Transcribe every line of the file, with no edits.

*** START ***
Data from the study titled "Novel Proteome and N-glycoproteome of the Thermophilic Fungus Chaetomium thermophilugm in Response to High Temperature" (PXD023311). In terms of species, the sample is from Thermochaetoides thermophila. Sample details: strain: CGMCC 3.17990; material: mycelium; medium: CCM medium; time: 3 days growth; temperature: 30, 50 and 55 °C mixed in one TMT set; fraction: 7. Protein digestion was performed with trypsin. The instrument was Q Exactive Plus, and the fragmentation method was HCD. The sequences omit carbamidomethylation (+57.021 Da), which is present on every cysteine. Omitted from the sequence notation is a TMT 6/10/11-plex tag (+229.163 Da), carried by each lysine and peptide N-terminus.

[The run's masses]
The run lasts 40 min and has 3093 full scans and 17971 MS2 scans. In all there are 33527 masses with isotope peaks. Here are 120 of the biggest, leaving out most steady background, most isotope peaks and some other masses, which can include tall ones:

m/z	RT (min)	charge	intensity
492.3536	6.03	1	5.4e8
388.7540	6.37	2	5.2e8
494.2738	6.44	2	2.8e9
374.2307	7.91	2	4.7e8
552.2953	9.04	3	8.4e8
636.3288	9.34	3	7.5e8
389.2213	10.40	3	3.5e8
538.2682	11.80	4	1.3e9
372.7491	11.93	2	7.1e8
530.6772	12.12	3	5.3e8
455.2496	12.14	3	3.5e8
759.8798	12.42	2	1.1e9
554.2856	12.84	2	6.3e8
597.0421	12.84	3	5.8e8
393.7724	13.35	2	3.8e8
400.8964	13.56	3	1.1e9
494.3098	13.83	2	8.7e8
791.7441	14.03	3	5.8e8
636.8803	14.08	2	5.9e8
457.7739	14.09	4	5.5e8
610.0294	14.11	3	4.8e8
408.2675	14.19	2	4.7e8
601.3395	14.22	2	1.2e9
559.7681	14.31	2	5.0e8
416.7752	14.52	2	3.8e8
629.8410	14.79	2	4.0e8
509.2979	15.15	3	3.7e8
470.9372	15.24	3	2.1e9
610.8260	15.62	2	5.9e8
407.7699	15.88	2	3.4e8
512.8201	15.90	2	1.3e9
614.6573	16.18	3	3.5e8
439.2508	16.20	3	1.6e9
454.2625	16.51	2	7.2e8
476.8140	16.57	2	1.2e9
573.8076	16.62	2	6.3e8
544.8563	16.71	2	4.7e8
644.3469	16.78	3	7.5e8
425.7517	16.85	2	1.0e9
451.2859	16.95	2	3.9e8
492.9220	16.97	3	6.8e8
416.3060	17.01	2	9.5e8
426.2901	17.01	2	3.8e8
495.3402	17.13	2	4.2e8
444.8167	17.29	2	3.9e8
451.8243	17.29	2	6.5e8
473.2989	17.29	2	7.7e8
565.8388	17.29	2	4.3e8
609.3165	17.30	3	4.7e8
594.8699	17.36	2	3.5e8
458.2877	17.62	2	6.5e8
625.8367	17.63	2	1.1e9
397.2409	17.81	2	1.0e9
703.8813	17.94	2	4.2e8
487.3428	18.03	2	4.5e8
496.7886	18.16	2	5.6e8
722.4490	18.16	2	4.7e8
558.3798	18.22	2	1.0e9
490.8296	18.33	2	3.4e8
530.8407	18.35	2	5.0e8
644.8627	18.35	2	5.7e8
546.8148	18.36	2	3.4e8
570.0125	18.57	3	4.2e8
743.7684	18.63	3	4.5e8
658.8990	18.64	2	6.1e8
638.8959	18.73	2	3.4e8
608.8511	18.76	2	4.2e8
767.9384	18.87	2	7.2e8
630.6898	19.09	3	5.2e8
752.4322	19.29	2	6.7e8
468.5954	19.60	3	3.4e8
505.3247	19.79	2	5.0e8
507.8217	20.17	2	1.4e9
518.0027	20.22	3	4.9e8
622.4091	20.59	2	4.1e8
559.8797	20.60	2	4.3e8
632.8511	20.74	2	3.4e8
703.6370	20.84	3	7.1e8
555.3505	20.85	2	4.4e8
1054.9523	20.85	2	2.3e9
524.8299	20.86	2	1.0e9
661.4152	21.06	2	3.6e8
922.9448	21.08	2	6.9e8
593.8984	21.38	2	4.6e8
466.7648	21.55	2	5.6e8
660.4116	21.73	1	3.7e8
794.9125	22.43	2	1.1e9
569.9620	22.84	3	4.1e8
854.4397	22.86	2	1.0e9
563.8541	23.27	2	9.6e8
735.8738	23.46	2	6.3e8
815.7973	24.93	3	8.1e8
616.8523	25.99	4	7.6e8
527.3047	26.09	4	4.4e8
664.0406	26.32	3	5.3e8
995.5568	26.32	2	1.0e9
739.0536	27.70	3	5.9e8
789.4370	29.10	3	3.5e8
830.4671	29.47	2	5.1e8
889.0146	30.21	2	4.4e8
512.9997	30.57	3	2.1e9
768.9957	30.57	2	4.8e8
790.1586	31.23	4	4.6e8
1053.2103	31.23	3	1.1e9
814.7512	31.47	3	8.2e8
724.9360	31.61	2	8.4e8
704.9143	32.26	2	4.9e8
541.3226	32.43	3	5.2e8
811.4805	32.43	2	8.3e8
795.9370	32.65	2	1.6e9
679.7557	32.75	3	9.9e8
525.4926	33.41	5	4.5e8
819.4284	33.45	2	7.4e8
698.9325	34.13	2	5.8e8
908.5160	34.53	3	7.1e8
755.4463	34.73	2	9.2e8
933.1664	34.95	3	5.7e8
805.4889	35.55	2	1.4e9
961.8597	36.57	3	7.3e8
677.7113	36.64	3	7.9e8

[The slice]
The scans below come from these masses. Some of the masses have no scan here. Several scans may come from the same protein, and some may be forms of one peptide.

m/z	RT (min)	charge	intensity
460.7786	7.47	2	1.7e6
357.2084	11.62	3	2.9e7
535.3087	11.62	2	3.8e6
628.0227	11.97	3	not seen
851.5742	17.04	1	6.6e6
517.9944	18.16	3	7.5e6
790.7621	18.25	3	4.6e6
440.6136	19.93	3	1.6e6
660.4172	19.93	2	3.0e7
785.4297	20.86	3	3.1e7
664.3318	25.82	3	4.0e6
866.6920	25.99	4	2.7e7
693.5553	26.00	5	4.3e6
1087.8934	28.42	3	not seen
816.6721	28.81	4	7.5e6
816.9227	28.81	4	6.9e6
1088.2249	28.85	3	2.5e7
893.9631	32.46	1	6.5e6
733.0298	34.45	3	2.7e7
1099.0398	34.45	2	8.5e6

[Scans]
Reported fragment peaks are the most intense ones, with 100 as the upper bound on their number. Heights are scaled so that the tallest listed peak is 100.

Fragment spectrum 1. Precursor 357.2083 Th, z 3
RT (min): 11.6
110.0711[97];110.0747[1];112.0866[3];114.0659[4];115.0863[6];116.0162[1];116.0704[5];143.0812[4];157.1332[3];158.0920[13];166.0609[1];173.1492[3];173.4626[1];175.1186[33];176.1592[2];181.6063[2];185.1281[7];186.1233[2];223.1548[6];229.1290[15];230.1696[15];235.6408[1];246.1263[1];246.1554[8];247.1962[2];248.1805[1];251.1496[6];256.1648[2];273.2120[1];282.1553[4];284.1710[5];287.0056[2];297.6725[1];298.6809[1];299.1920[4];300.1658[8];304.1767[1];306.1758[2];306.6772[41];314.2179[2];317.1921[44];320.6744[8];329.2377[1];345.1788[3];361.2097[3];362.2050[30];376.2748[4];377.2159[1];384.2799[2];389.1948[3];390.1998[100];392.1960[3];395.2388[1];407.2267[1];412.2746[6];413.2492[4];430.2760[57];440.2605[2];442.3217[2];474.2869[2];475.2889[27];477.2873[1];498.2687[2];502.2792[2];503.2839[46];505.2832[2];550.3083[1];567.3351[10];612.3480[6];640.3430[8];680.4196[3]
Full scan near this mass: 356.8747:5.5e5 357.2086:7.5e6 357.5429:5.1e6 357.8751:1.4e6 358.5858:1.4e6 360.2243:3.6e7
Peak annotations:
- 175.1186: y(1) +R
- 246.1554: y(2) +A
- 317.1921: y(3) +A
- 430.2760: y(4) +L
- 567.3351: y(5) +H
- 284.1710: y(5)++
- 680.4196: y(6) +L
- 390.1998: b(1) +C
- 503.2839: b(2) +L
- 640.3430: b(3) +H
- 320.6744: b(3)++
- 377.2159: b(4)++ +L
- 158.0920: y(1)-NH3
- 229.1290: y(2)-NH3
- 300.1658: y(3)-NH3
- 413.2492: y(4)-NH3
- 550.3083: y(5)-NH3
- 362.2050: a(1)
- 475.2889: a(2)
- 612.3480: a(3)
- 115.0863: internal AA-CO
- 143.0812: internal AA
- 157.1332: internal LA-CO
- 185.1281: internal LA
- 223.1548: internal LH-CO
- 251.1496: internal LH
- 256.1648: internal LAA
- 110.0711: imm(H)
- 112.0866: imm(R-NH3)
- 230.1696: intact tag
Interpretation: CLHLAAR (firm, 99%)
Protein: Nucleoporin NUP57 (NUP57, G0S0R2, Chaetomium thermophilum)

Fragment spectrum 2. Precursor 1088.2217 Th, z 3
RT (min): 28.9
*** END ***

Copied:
Data from the study titled "Novel Proteome and N-glycoproteome of the Thermophilic Fungus Chaetomium thermophilugm in Response to High Temperature" (PXD023311). In terms of species, the sample is from Thermochaetoides thermophila. Sample details: strain: CGMCC 3.17990; material: mycelium; medium: CCM medium; time: 3 days growth; temperature: 30, 50 and 55 °C mixed in one TMT set; fraction: 7. Protein digestion was performed with trypsin. The instrument was Q Exactive Plus, and the fragmentation method was HCD. The sequences omit carbamidomethylation (+57.021 Da), which is present on every cysteine. Omitted from the sequence notation is a TMT 6/10/11-plex tag (+229.163 Da), carried by each lysine and peptide N-terminus.

[The run's masses]
The run lasts 40 min and has 3093 full scans and 17971 MS2 scans. In all there are 33527 masses with isotope peaks. Here are 120 of the biggest, leaving out most steady background, most isotope peaks and some other masses, which can include tall ones:

m/z	RT (min)	charge	intensity
492.3536	6.03	1	5.4e8
388.7540	6.37	2	5.2e8
494.2738	6.44	2	2.8e9
374.2307	7.91	2	4.7e8
552.2953	9.04	3	8.4e8
636.3288	9.34	3	7.5e8
389.2213	10.40	3	3.5e8
538.2682	11.80	4	1.3e9
372.7491	11.93	2	7.1e8
530.6772	12.12	3	5.3e8
455.2496	12.14	3	3.5e8
759.8798	12.42	2	1.1e9
554.2856	12.84	2	6.3e8
597.0421	12.84	3	5.8e8
393.7724	13.35	2	3.8e8
400.8964	13.56	3	1.1e9
494.3098	13.83	2	8.7e8
791.7441	14.03	3	5.8e8
636.8803	14.08	2	5.9e8
457.7739	14.09	4	5.5e8
610.0294	14.11	3	4.8e8
408.2675	14.19	2	4.7e8
601.3395	14.22	2	1.2e9
559.7681	14.31	2	5.0e8
416.7752	14.52	2	3.8e8
629.8410	14.79	2	4.0e8
509.2979	15.15	3	3.7e8
470.9372	15.24	3	2.1e9
610.8260	15.62	2	5.9e8
407.7699	15.88	2	3.4e8
512.8201	15.90	2	1.3e9
614.6573	16.18	3	3.5e8
439.2508	16.20	3	1.6e9
454.2625	16.51	2	7.2e8
476.8140	16.57	2	1.2e9
573.8076	16.62	2	6.3e8
544.8563	16.71	2	4.7e8
644.3469	16.78	3	7.5e8
425.7517	16.85	2	1.0e9
451.2859	16.95	2	3.9e8
492.9220	16.97	3	6.8e8
416.3060	17.01	2	9.5e8
426.2901	17.01	2	3.8e8
495.3402	17.13	2	4.2e8
444.8167	17.29	2	3.9e8
451.8243	17.29	2	6.5e8
473.2989	17.29	2	7.7e8
565.8388	17.29	2	4.3e8
609.3165	17.30	3	4.7e8
594.8699	17.36	2	3.5e8
458.2877	17.62	2	6.5e8
625.8367	17.63	2	1.1e9
397.2409	17.81	2	1.0e9
703.8813	17.94	2	4.2e8
487.3428	18.03	2	4.5e8
496.7886	18.16	2	5.6e8
722.4490	18.16	2	4.7e8
558.3798	18.22	2	1.0e9
490.8296	18.33	2	3.4e8
530.8407	18.35	2	5.0e8
644.8627	18.35	2	5.7e8
546.8148	18.36	2	3.4e8
570.0125	18.57	3	4.2e8
743.7684	18.63	3	4.5e8
658.8990	18.64	2	6.1e8
638.8959	18.73	2	3.4e8
608.8511	18.76	2	4.2e8
767.9384	18.87	2	7.2e8
630.6898	19.09	3	5.2e8
752.4322	19.29	2	6.7e8
468.5954	19.60	3	3.4e8
505.3247	19.79	2	5.0e8
507.8217	20.17	2	1.4e9
518.0027	20.22	3	4.9e8
622.4091	20.59	2	4.1e8
559.8797	20.60	2	4.3e8
632.8511	20.74	2	3.4e8
703.6370	20.84	3	7.1e8
555.3505	20.85	2	4.4e8
1054.9523	20.85	2	2.3e9
524.8299	20.86	2	1.0e9
661.4152	21.06	2	3.6e8
922.9448	21.08	2	6.9e8
593.8984	21.38	2	4.6e8
466.7648	21.55	2	5.6e8
660.4116	21.73	1	3.7e8
794.9125	22.43	2	1.1e9
569.9620	22.84	3	4.1e8
854.4397	22.86	2	1.0e9
563.8541	23.27	2	9.6e8
735.8738	23.46	2	6.3e8
815.7973	24.93	3	8.1e8
616.8523	25.99	4	7.6e8
527.3047	26.09	4	4.4e8
664.0406	26.32	3	5.3e8
995.5568	26.32	2	1.0e9
739.0536	27.70	3	5.9e8
789.4370	29.10	3	3.5e8
830.4671	29.47	2	5.1e8
889.0146	30.21	2	4.4e8
512.9997	30.57	3	2.1e9
768.9957	30.57	2	4.8e8
790.1586	31.23	4	4.6e8
1053.2103	31.23	3	1.1e9
814.7512	31.47	3	8.2e8
724.9360	31.61	2	8.4e8
704.9143	32.26	2	4.9e8
541.3226	32.43	3	5.2e8
811.4805	32.43	2	8.3e8
795.9370	32.65	2	1.6e9
679.7557	32.75	3	9.9e8
525.4926	33.41	5	4.5e8
819.4284	33.45	2	7.4e8
698.9325	34.13	2	5.8e8
908.5160	34.53	3	7.1e8
755.4463	34.73	2	9.2e8
933.1664	34.95	3	5.7e8
805.4889	35.55	2	1.4e9
961.8597	36.57	3	7.3e8
677.7113	36.64	3	7.9e8

[The slice]
The scans below come from these masses. Some of the masses have no scan here. Several scans may come from the same protein, and some may be forms of one peptide.

m/z	RT (min)	charge	intensity
460.7786	7.47	2	1.7e6
357.2084	11.62	3	2.9e7
535.3087	11.62	2	3.8e6
628.0227	11.97	3	not seen
851.5742	17.04	1	6.6e6
517.9944	18.16	3	7.5e6
790.7621	18.25	3	4.6e6
440.6136	19.93	3	1.6e6
660.4172	19.93	2	3.0e7
785.4297	20.86	3	3.1e7
664.3318	25.82	3	4.0e6
866.6920	25.99	4	2.7e7
693.5553	26.00	5	4.3e6
1087.8934	28.42	3	not seen
816.6721	28.81	4	7.5e6
816.9227	28.81	4	6.9e6
1088.2249	28.85	3	2.5e7
893.9631	32.46	1	6.5e6
733.0298	34.45	3	2.7e7
1099.0398	34.45	2	8.5e6

[Scans]
Reported fragment peaks are the most intense ones, with 100 as the upper bound on their number. Heights are scaled so that the tallest listed peak is 100.

Fragment spectrum 1. Precursor 357.2083 Th, z 3
RT (min): 11.6
110.0711[97];110.0747[1];112.0866[3];114.0659[4];115.0863[6];116.0162[1];116.0704[5];143.0812[4];157.1332[3];158.0920[13];166.0609[1];173.1492[3];173.4626[1];175.1186[33];176.1592[2];181.6063[2];185.1281[7];186.1233[2];223.1548[6];229.1290[15];230.1696[15];235.6408[1];246.1263[1];246.1554[8];247.1962[2];248.1805[1];251.1496[6];256.1648[2];273.2120[1];282.1553[4];284.1710[5];287.0056[2];297.6725[1];298.6809[1];299.1920[4];300.1658[8];304.1767[1];306.1758[2];306.6772[41];314.2179[2];317.1921[44];320.6744[8];329.2377[1];345.1788[3];361.2097[3];362.2050[30];376.2748[4];377.2159[1];384.2799[2];389.1948[3];390.1998[100];392.1960[3];395.2388[1];407.2267[1];412.2746[6];413.2492[4];430.2760[57];440.2605[2];442.3217[2];474.2869[2];475.2889[27];477.2873[1];498.2687[2];502.2792[2];503.2839[46];505.2832[2];550.3083[1];567.3351[10];612.3480[6];640.3430[8];680.4196[3]
Full scan near this mass: 356.8747:5.5e5 357.2086:7.5e6 357.5429:5.1e6 357.8751:1.4e6 358.5858:1.4e6 360.2243:3.6e7
Peak annotations:
- 175.1186: y(1) +R
- 246.1554: y(2) +A
- 317.1921: y(3) +A
- 430.2760: y(4) +L
- 567.3351: y(5) +H
- 284.1710: y(5)++
- 680.4196: y(6) +L
- 390.1998: b(1) +C
- 503.2839: b(2) +L
- 640.3430: b(3) +H
- 320.6744: b(3)++
- 377.2159: b(4)++ +L
- 158.0920: y(1)-NH3
- 229.1290: y(2)-NH3
- 300.1658: y(3)-NH3
- 413.2492: y(4)-NH3
- 550.3083: y(5)-NH3
- 362.2050: a(1)
- 475.2889: a(2)
- 612.3480: a(3)
- 115.0863: internal AA-CO
- 143.0812: internal AA
- 157.1332: internal LA-CO
- 185.1281: internal LA
- 223.1548: internal LH-CO
- 251.1496: internal LH
- 256.1648: internal LAA
- 110.0711: imm(H)
- 112.0866: imm(R-NH3)
- 230.1696: intact tag
Interpretation: CLHLAAR (firm, 99%)
Protein: Nucleoporin NUP57 (NUP57, G0S0R2, Chaetomium thermophilum)

Fragment spectrum 2. Precursor 1088.2217 Th, z 3
RT (min): 28.9